Diamond individual hexie count = 42
Total Count (6 diamond blocks) = 252
Grand Total Quarter Inch Hexie Count = 1,141
Hexie Prep = 7.5hrs (cutting out and basting the hexie pieces) (that’s pretty conservative really, probably a lot more time than that!)
Hexie Flower Piecing: Individual Petal = 15hrs Total for 7 petals = 105hrs
Hope you are well and enjoying the best possible creative life? I’ve popped by to share something super exciting with you.
For a long time, ever since I found my making niche and started my little handmade business, it has been a goal of mine to be published in a Craft or Making magazine. I have long been interested in writing for magazines. Initially when I was studying Interior Design I thought very seriously of going down the publishing road, writing articles for decorating magazines and putting products together etc. Recently my interest has shifted to writing editorial pieces for craft magazines, hence one of the reasons why I decided to start a blog again.
As well as writing, I have a keen interest in styling photos for craft magazines and other publications. I really enjoy putting scenes together, or flat lays of crafty things as well as handmade items and interior décor pieces.
All these dreams and ideas lead to one day a few months ago when I received a message by an editor from the Stampington Publishing Company. She had seen an image of my Studio Space on Instagram and was keen to showcase it in a new magazine they were publishing called ‘In Her Studio’. Of course, I’m sure you can imagine that upon reading this message I became immediately excited of the possibility of being published! The idea that someone wanted to share my studio space with the crafting community world-wide was quite head-spinning.
After learning about all the details, I received an email with a list of question prompts and begun to write my article. I discuss how my creative journey began, a little about my back ground and where I’m from and of course the nitty gritty details of my studio, how I use it, how I set it up, and my tips for creating your own studio space. I also shared in my article my top ten podcasts.
Then there came the photography. Never has my studio looked so spick and span than it did for my photo shoot! I took all the photos myself on my SLR camera and then edited them all in Photoshop Elements. I enjoyed taking the photos, trying to find interesting angles to show the bits and pieces in my studio.
I am immensely proud of my studio space and extremely grateful for it. I know it is a luxury to have such a large room that I can dedicate to my making space…I am very lucky indeed. I wish I was able to spend more time in my studio. I am away at my day job as an Interior Designer four days of the week, and then when I am home there is housework to do. Being a mum to a toddler also makes finding studio a little difficult. I savour the time I can spend in my studio. I have set up a small table in a corner our Living Room where I can sit and sew or crochet whilst still interact with Tilly and my Husband. It also helps to keep needles, scissors and my paper piecing away from little fingers!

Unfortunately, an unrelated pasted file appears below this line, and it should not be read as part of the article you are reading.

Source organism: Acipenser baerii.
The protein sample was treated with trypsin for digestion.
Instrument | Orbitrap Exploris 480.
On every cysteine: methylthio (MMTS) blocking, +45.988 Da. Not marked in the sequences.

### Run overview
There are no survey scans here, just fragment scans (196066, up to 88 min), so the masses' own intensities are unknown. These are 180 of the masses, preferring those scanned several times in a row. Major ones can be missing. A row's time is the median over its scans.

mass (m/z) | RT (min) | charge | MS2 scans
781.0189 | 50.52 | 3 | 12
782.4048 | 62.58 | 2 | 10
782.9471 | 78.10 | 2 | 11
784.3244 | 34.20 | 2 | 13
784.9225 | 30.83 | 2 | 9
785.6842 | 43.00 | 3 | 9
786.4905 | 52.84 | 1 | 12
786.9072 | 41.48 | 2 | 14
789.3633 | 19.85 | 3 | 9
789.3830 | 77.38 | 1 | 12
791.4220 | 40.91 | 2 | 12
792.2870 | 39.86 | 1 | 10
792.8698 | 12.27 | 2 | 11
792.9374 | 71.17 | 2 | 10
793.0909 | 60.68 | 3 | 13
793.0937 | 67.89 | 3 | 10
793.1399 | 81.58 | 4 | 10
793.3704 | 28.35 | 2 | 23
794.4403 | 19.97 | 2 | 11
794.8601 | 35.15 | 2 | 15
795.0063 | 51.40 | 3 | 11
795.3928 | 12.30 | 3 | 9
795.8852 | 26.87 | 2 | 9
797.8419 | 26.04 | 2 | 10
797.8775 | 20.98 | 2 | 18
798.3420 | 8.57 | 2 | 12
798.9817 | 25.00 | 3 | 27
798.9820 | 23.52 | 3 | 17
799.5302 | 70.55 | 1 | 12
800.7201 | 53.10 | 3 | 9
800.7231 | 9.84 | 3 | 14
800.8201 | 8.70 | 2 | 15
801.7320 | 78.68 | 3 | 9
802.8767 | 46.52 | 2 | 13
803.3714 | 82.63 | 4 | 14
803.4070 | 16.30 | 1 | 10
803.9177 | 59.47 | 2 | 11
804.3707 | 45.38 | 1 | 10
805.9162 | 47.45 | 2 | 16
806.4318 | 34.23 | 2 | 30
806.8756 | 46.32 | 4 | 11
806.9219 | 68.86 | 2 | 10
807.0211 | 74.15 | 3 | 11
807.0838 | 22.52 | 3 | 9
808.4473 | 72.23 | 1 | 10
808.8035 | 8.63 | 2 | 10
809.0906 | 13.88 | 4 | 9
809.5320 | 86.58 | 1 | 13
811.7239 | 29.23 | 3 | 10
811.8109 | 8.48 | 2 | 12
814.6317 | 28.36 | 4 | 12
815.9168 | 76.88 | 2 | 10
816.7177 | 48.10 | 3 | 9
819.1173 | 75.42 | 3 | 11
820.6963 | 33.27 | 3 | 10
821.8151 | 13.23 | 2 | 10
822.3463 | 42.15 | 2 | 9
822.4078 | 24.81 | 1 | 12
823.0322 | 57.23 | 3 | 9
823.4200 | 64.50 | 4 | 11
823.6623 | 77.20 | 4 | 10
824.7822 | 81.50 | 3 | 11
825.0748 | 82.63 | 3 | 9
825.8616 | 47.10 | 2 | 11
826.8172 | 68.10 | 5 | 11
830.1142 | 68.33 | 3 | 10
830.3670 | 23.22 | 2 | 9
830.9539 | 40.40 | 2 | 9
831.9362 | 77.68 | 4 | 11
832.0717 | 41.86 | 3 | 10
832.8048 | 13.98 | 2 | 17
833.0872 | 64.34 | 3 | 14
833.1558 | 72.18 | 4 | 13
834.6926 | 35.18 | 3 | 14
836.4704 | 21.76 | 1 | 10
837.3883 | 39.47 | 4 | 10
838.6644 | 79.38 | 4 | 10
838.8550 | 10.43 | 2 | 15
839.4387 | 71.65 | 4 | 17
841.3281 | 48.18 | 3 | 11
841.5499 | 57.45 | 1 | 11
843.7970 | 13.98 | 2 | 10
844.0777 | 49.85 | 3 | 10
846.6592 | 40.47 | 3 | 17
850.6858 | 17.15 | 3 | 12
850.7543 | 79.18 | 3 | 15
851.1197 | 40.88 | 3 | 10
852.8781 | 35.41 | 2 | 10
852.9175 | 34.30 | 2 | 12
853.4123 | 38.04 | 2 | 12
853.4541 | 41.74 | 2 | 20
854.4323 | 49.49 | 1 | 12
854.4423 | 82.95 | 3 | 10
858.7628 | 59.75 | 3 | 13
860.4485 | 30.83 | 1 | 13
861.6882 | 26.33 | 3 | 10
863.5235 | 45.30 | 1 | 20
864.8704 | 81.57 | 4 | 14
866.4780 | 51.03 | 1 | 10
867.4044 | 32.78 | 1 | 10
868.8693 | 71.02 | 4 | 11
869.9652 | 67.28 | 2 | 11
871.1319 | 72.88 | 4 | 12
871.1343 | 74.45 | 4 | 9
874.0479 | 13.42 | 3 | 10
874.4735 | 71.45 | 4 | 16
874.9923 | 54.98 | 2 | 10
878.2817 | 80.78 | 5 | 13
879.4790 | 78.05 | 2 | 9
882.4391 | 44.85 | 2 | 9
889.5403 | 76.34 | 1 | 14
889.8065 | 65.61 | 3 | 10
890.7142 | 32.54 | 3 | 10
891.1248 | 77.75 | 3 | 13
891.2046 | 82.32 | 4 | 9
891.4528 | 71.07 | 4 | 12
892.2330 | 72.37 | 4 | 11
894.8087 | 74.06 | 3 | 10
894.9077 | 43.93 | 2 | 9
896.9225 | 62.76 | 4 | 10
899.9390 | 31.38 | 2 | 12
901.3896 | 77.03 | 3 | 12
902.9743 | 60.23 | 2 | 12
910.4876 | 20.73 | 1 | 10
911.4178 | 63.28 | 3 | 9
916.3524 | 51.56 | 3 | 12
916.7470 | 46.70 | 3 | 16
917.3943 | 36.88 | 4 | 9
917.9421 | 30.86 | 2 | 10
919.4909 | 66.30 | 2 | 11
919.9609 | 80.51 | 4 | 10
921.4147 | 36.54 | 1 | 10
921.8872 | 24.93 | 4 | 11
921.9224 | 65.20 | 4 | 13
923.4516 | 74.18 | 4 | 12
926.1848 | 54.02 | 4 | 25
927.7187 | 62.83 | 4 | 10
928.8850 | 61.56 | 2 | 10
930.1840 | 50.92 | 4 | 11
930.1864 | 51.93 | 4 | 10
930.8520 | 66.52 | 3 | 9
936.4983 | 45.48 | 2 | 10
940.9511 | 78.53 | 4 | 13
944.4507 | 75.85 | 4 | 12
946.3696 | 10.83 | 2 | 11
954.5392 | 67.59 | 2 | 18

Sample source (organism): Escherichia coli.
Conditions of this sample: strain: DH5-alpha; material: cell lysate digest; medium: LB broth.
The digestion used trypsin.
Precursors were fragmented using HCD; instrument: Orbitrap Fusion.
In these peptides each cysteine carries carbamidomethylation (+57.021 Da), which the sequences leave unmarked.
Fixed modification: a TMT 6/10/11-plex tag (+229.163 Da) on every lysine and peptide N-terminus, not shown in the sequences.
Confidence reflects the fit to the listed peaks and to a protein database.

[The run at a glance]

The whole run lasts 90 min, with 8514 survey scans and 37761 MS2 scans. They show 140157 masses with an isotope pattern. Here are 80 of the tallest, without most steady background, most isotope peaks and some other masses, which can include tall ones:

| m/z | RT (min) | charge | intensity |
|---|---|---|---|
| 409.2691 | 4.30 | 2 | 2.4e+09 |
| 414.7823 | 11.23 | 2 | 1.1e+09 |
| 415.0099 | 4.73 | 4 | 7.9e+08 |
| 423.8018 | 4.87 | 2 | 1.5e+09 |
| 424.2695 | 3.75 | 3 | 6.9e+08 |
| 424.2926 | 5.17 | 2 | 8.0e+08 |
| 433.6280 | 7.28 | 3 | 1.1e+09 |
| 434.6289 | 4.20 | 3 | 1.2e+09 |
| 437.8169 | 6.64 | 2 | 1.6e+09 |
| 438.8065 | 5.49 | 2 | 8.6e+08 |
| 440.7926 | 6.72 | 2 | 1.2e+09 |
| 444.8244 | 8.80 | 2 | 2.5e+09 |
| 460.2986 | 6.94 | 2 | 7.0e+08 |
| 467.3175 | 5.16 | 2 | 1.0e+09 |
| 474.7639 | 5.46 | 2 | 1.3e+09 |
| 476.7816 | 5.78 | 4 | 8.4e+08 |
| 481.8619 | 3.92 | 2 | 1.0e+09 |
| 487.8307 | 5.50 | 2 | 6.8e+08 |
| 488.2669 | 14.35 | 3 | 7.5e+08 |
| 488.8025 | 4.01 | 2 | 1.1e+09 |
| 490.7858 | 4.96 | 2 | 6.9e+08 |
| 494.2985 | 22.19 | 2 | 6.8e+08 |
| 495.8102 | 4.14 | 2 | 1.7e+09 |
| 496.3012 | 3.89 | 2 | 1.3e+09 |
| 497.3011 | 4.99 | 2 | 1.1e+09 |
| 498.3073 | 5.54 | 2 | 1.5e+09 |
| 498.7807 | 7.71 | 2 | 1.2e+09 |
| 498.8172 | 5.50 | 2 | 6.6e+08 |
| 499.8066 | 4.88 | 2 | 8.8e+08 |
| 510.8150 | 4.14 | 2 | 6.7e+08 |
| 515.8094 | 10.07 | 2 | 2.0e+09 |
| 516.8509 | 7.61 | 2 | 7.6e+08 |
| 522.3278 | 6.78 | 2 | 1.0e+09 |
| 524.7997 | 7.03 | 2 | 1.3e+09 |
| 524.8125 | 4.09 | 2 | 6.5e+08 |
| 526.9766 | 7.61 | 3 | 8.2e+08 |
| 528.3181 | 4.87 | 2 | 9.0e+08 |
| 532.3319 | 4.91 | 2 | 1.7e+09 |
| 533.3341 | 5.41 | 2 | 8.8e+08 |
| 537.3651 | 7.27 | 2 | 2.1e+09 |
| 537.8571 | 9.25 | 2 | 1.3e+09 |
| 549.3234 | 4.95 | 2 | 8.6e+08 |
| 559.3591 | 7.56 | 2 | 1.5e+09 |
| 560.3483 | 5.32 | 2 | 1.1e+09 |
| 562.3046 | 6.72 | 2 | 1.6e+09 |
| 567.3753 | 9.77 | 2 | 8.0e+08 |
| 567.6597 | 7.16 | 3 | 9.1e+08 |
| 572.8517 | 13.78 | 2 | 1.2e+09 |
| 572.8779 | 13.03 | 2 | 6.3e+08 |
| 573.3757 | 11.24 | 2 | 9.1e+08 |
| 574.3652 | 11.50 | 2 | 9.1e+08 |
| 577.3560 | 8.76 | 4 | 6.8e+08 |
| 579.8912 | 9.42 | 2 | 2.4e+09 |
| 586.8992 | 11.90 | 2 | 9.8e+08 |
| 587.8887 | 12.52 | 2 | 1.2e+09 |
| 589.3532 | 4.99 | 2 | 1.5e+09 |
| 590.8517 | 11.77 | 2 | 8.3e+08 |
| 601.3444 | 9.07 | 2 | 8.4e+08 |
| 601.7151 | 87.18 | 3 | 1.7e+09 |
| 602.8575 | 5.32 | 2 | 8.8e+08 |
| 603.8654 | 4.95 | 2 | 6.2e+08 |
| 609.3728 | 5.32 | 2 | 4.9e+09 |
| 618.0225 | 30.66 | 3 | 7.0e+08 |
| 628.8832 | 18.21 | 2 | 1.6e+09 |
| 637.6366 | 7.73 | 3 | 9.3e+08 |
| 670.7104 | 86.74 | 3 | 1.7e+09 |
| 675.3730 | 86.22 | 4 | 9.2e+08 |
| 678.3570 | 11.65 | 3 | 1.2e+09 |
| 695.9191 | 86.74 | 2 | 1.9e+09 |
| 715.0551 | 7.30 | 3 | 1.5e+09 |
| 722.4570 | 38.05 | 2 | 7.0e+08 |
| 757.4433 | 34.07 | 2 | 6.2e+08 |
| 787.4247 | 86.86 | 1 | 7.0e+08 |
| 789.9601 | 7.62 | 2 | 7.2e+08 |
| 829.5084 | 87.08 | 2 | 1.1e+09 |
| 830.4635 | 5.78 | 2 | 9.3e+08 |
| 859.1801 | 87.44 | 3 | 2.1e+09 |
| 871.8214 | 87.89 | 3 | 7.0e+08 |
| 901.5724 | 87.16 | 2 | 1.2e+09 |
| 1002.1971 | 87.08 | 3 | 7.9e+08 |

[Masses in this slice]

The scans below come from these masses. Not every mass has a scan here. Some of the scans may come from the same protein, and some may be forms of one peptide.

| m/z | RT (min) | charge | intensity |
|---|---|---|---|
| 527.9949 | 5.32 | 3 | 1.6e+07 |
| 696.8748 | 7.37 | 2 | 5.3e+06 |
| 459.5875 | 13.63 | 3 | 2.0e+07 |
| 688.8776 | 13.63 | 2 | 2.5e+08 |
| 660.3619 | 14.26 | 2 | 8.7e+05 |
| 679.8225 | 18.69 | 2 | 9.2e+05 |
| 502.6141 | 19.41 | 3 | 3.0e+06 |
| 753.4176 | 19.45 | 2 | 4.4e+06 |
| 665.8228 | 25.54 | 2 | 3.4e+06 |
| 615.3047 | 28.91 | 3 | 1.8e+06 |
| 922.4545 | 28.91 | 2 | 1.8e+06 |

Writing this article has settled in my mind that publishing is definitely something I would like to pursue. Watch this space!
I totally forgot to write about my first Make-Along that I’m running on Instagram and Ravelry! How remiss of me. I did mention it on my last podcast, and of course if you follow me on Instagram you will have heard all about it (incidentally I am most active on Instagram so that is the best place to stay up to date with Miss Leela happenings).
I have been wanting to start a make-along for a while and I thought a scrappy project make-along would be perfect since I love scrappy makes.
So join me in my first ever make-along…The Sunday Scrap-Along!
Here are the details and guidelines:
The make-along will run from Sunday the 5th of August to Sunday the 30th December – a nice long make-along.
Join in every **Sunday** and work on a scrap project.
Your scrap project can be of any craft discipline, so it can be sewing, patchwork, embroidery, knitting, crochet, weaving, felting, spinning, paper craft etc.
At least 70% of your project must be made using scraps, so scrap fabric, scrap yarn, basically the left over bits & pieces and remnants from other projects.
Liberty Mosaic Mini Quilt 1 – see an in-depth blog post here.
Liberty Mosaic Quilt 2 – ¾” Octogons and squares – see an in-depth blog post here.
Liberty fabric from Westwood Acres ( @westwood_acres by @a.crafty.fox ) Liberty Fat 16th Monthly Subscription. Pattern design by me. I plan on writing up this pattern & also doing paper piece kits in the near future.